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Posted on: November 1st, 2013 by hauleymusic No Comments


Simple whirling toys were mentioned in English literature in 1686, and were probably as popular in early America as they were in Europe. Similar toys have also been found in Native American cliff ruins, indicating the toy’s antiquity in North America. One can imagine this toy amusing children from colonial times right through the westward migrations, and continuing to fascinate children today.

Pewter Coin Whirligig

Whirling toys made of hammered lead musket balls or coins too old or thin to be of value have been excavated from early American towns, plantations, and military campsites.

Button whirligig
Button whirligigs (also known as button spinners and buzzers) are the oldest known whirligigs, requiring only a piece of clay or bone and a strip of hide. Native American cultures had their own version of this toy in ca. 500 BC. Button whirligigs are simple spinning toys whereby two looped ends of twisting thread are pulled with both hands, causing the button to spin.

To build a button spinner, loop a string or heavy thread through two opposing holes of the button, and tie the ends together. Put the loop over your thumbs with the button hanging. Spin the button around until the strings are completely twisted on both sides. Then pull the strings taut. The button will spin rapidly as the string unwinds. When nearly unwound, release tension, but keep the string relatively straight between the thumbs. The angular momentum of the button will cause the strings to twist again in the opposite direction. As the button slows, pull on the string again and its direction will reverse.

Buzzers are button whirligigs that make a sound which can be modulated by how quickly the button is spinning and by the tightness of the string.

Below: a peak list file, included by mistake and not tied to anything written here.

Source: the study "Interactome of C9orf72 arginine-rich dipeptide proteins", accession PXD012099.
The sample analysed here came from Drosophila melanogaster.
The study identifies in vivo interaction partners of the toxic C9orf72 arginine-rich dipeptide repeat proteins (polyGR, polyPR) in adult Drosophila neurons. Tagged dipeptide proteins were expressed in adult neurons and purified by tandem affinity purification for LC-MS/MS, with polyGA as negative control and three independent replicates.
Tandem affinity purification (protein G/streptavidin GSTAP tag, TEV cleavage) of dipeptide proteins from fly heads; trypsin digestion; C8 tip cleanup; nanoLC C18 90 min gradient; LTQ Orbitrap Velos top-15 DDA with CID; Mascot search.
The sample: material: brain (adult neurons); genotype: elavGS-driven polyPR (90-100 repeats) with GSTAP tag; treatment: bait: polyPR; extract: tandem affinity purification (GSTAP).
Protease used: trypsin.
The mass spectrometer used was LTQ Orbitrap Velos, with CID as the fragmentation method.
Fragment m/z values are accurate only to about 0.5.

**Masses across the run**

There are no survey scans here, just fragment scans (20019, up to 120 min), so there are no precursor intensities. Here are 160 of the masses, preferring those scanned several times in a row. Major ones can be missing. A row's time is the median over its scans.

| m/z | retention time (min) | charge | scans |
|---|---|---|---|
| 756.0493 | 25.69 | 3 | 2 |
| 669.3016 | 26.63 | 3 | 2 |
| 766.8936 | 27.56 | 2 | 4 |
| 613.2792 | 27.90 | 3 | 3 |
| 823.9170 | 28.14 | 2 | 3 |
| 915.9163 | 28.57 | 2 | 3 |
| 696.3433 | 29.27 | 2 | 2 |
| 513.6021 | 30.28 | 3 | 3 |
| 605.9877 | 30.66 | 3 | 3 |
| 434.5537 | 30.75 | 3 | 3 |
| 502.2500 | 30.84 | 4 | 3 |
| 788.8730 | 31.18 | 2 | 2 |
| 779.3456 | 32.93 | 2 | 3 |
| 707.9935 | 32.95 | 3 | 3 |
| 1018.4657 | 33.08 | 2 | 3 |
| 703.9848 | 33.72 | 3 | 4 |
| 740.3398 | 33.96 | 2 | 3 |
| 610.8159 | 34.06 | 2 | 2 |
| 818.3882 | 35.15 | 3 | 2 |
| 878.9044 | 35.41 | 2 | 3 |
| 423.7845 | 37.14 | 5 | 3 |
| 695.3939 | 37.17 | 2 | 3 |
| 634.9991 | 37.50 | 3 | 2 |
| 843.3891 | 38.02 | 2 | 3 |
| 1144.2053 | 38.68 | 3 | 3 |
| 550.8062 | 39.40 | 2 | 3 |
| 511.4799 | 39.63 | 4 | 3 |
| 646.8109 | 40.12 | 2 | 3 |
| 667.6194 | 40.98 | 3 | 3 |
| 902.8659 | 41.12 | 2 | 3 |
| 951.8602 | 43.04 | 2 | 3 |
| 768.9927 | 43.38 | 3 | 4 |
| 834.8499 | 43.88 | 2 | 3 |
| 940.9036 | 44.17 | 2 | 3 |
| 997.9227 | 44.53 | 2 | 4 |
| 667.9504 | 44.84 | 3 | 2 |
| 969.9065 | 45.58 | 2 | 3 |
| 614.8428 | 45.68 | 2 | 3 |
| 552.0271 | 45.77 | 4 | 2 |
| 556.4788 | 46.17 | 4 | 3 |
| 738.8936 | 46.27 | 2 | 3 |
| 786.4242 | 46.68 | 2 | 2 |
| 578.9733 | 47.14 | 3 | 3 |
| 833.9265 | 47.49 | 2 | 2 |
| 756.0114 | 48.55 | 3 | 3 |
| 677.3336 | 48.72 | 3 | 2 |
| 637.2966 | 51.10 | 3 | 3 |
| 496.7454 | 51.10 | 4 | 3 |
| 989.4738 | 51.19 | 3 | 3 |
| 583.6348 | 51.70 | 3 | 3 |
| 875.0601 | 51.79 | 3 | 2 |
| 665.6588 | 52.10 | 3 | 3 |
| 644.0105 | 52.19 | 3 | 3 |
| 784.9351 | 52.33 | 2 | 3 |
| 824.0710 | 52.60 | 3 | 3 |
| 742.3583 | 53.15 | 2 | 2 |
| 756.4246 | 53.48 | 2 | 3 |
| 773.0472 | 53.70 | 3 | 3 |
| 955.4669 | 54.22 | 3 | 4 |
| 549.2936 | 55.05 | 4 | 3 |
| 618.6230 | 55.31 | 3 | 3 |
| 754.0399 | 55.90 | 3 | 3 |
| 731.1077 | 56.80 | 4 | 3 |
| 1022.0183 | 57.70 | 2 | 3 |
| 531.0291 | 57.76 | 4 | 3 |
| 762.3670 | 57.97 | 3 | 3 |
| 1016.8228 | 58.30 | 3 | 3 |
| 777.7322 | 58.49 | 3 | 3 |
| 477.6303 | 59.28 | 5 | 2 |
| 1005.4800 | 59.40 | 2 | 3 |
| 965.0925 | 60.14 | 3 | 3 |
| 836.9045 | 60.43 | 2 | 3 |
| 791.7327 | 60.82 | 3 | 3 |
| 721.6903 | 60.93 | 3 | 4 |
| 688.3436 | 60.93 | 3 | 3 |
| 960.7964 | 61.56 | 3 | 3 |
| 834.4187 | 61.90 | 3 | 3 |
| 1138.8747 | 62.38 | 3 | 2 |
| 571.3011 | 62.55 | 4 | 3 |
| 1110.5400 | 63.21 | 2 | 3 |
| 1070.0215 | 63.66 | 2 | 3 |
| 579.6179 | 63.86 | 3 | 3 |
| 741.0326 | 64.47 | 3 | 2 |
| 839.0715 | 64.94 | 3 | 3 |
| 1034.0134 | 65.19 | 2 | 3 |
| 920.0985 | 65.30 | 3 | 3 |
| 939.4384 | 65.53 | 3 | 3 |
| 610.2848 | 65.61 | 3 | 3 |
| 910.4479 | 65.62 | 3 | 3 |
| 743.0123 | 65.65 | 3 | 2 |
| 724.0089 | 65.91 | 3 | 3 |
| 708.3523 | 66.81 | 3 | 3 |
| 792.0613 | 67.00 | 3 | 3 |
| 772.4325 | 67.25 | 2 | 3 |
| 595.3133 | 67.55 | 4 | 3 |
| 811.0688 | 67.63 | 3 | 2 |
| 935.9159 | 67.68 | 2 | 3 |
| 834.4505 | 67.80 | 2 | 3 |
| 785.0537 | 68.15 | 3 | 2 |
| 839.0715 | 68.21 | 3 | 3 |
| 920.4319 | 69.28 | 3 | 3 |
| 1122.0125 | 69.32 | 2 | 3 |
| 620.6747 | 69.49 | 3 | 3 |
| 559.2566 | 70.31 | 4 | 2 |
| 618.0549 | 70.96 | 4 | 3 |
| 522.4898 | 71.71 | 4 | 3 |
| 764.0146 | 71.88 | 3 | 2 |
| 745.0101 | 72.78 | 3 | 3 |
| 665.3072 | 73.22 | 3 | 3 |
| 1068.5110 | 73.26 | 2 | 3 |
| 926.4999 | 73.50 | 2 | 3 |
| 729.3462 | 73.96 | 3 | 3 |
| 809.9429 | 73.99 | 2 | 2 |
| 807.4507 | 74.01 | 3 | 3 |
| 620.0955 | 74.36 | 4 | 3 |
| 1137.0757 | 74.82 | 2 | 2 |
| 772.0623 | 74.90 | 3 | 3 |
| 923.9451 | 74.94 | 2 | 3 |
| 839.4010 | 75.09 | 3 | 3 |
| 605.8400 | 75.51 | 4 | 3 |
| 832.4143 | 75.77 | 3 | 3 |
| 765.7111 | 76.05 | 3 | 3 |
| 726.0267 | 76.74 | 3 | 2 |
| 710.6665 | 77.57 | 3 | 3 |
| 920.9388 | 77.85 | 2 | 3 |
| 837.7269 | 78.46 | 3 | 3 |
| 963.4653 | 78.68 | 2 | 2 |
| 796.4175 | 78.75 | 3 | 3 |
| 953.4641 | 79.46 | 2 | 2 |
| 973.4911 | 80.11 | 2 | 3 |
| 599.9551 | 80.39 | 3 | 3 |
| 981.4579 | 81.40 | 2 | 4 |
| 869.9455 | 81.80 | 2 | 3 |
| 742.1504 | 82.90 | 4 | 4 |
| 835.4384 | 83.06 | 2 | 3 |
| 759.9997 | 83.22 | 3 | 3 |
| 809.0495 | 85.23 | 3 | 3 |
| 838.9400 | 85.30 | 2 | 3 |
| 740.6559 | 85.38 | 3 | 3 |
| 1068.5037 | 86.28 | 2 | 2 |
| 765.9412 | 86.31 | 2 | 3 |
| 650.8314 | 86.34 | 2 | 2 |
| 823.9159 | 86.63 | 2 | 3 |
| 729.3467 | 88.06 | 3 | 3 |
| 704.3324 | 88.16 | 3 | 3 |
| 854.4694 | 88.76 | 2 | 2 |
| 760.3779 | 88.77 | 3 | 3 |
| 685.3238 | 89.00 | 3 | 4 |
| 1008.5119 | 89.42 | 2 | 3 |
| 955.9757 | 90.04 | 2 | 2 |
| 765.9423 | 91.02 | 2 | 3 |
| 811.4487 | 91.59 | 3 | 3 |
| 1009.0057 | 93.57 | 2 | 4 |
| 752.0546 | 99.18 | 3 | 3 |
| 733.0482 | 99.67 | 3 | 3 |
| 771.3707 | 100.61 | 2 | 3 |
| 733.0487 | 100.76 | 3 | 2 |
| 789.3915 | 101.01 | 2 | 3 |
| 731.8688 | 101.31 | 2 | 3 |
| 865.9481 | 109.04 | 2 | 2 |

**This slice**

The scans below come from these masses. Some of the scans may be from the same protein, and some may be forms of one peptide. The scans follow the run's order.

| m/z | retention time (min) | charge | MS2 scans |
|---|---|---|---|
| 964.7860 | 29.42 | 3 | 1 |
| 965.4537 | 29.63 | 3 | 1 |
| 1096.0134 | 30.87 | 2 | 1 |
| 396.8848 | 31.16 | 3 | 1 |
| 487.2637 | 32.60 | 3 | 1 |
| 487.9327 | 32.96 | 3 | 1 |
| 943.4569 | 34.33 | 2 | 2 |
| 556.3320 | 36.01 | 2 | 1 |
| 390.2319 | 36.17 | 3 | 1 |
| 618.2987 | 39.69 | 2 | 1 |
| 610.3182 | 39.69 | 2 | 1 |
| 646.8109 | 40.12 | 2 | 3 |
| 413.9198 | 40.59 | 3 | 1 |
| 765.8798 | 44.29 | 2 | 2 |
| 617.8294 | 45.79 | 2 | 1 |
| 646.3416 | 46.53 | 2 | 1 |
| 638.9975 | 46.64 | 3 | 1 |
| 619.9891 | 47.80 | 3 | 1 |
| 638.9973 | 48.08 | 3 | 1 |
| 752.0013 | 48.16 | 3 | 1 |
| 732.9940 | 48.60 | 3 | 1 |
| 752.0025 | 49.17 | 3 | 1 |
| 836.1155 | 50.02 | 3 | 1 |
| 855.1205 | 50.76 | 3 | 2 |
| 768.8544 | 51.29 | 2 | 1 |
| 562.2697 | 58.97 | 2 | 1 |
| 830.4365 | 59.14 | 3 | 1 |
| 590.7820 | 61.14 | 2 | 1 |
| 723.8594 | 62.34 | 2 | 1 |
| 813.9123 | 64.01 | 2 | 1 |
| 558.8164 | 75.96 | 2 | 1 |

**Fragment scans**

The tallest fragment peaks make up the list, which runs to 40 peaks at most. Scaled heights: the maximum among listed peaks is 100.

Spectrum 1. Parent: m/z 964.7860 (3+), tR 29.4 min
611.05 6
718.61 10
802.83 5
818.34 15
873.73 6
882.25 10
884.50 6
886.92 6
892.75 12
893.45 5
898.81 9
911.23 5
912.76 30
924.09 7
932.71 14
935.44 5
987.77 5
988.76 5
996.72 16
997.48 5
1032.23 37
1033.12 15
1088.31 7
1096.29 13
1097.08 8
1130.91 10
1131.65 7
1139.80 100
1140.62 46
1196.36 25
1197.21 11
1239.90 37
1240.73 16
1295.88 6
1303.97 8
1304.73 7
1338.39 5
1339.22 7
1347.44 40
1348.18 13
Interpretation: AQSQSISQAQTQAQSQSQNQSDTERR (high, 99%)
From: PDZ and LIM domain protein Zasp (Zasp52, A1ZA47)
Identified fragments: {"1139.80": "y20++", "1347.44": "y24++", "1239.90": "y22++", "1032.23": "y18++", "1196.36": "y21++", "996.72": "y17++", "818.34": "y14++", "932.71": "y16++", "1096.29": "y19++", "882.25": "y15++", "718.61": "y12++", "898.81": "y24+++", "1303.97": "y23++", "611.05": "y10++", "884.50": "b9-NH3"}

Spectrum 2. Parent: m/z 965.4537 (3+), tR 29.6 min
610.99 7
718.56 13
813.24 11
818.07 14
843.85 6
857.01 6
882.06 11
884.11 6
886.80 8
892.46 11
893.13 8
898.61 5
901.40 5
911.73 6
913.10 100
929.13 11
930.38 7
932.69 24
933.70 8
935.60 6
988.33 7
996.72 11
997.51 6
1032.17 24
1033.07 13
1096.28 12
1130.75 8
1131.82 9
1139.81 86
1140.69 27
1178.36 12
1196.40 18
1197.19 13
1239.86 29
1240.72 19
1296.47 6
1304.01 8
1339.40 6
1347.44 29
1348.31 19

Wood Buzz Saw
The sound of the whirling disk lends this folk toy its common name of “buzzer”, although it appears in English literature as early as 1686 under the general name for spinning toys, whirligig. The scalloped edge of the buzzer identifies it more particularly as a “buzz saw” toy. In past times the edge was often sharply cut into a sawtooth pattern, but a buzz saw with any shaped edge will produce an impressive loud, whizzing noise when it reaches full speed.

Bibliography and further reading

  • Fitzgerald, Ken; Weathervanes and Whirligigs; Bramhall House, 1967
  • Lunde, Anders S.; Whirligigs: Design and Construction; Mother Earth News, 1983
  • Lunde, Anders S.; More Whirligigs; Chilton Book Co., Radnor, PA; 1984
  • Lunde, Anders S.; Easy to Make Whirligigs; Dover Publications, 1996
  • Lunde, Anders S.; Making Animated Whirligigs; Dover Publications, 1998
  • Lunde, Anders S.; Action Whirligigs: 25 Easy to Do Projects; Dover Publications, 2003
  • Marling, Karal Ann; Wind & Whimsy: Weathervanes and Whirligigs from Twin Cities Collections; Minneapolis Institute of Arts,2007
  • Pierce, Sharon; Making Whirligigs and Other Wind Toys; Sterling Pub Co Inc; New York, New York; 1985
  • Schoonmaker, David & Woods, Bruce; Whirligigs & Weathervanes: A Celebration of Wind Gadgets With Dozens of Creative Projects to Make; Sterling/Lark, New York, 1991
  • Schwartz, Renee, Wind Chimes & Whirligigs, Kids Can Press, 2007
  • Wiley, Jack; How to Make Propeller-Animated Whirligigs: Penguin, Folk Rooster, Dove, Pink Flamingo, Flying Unicorn & Roadrunner, Solipaz Publishing Co., 1993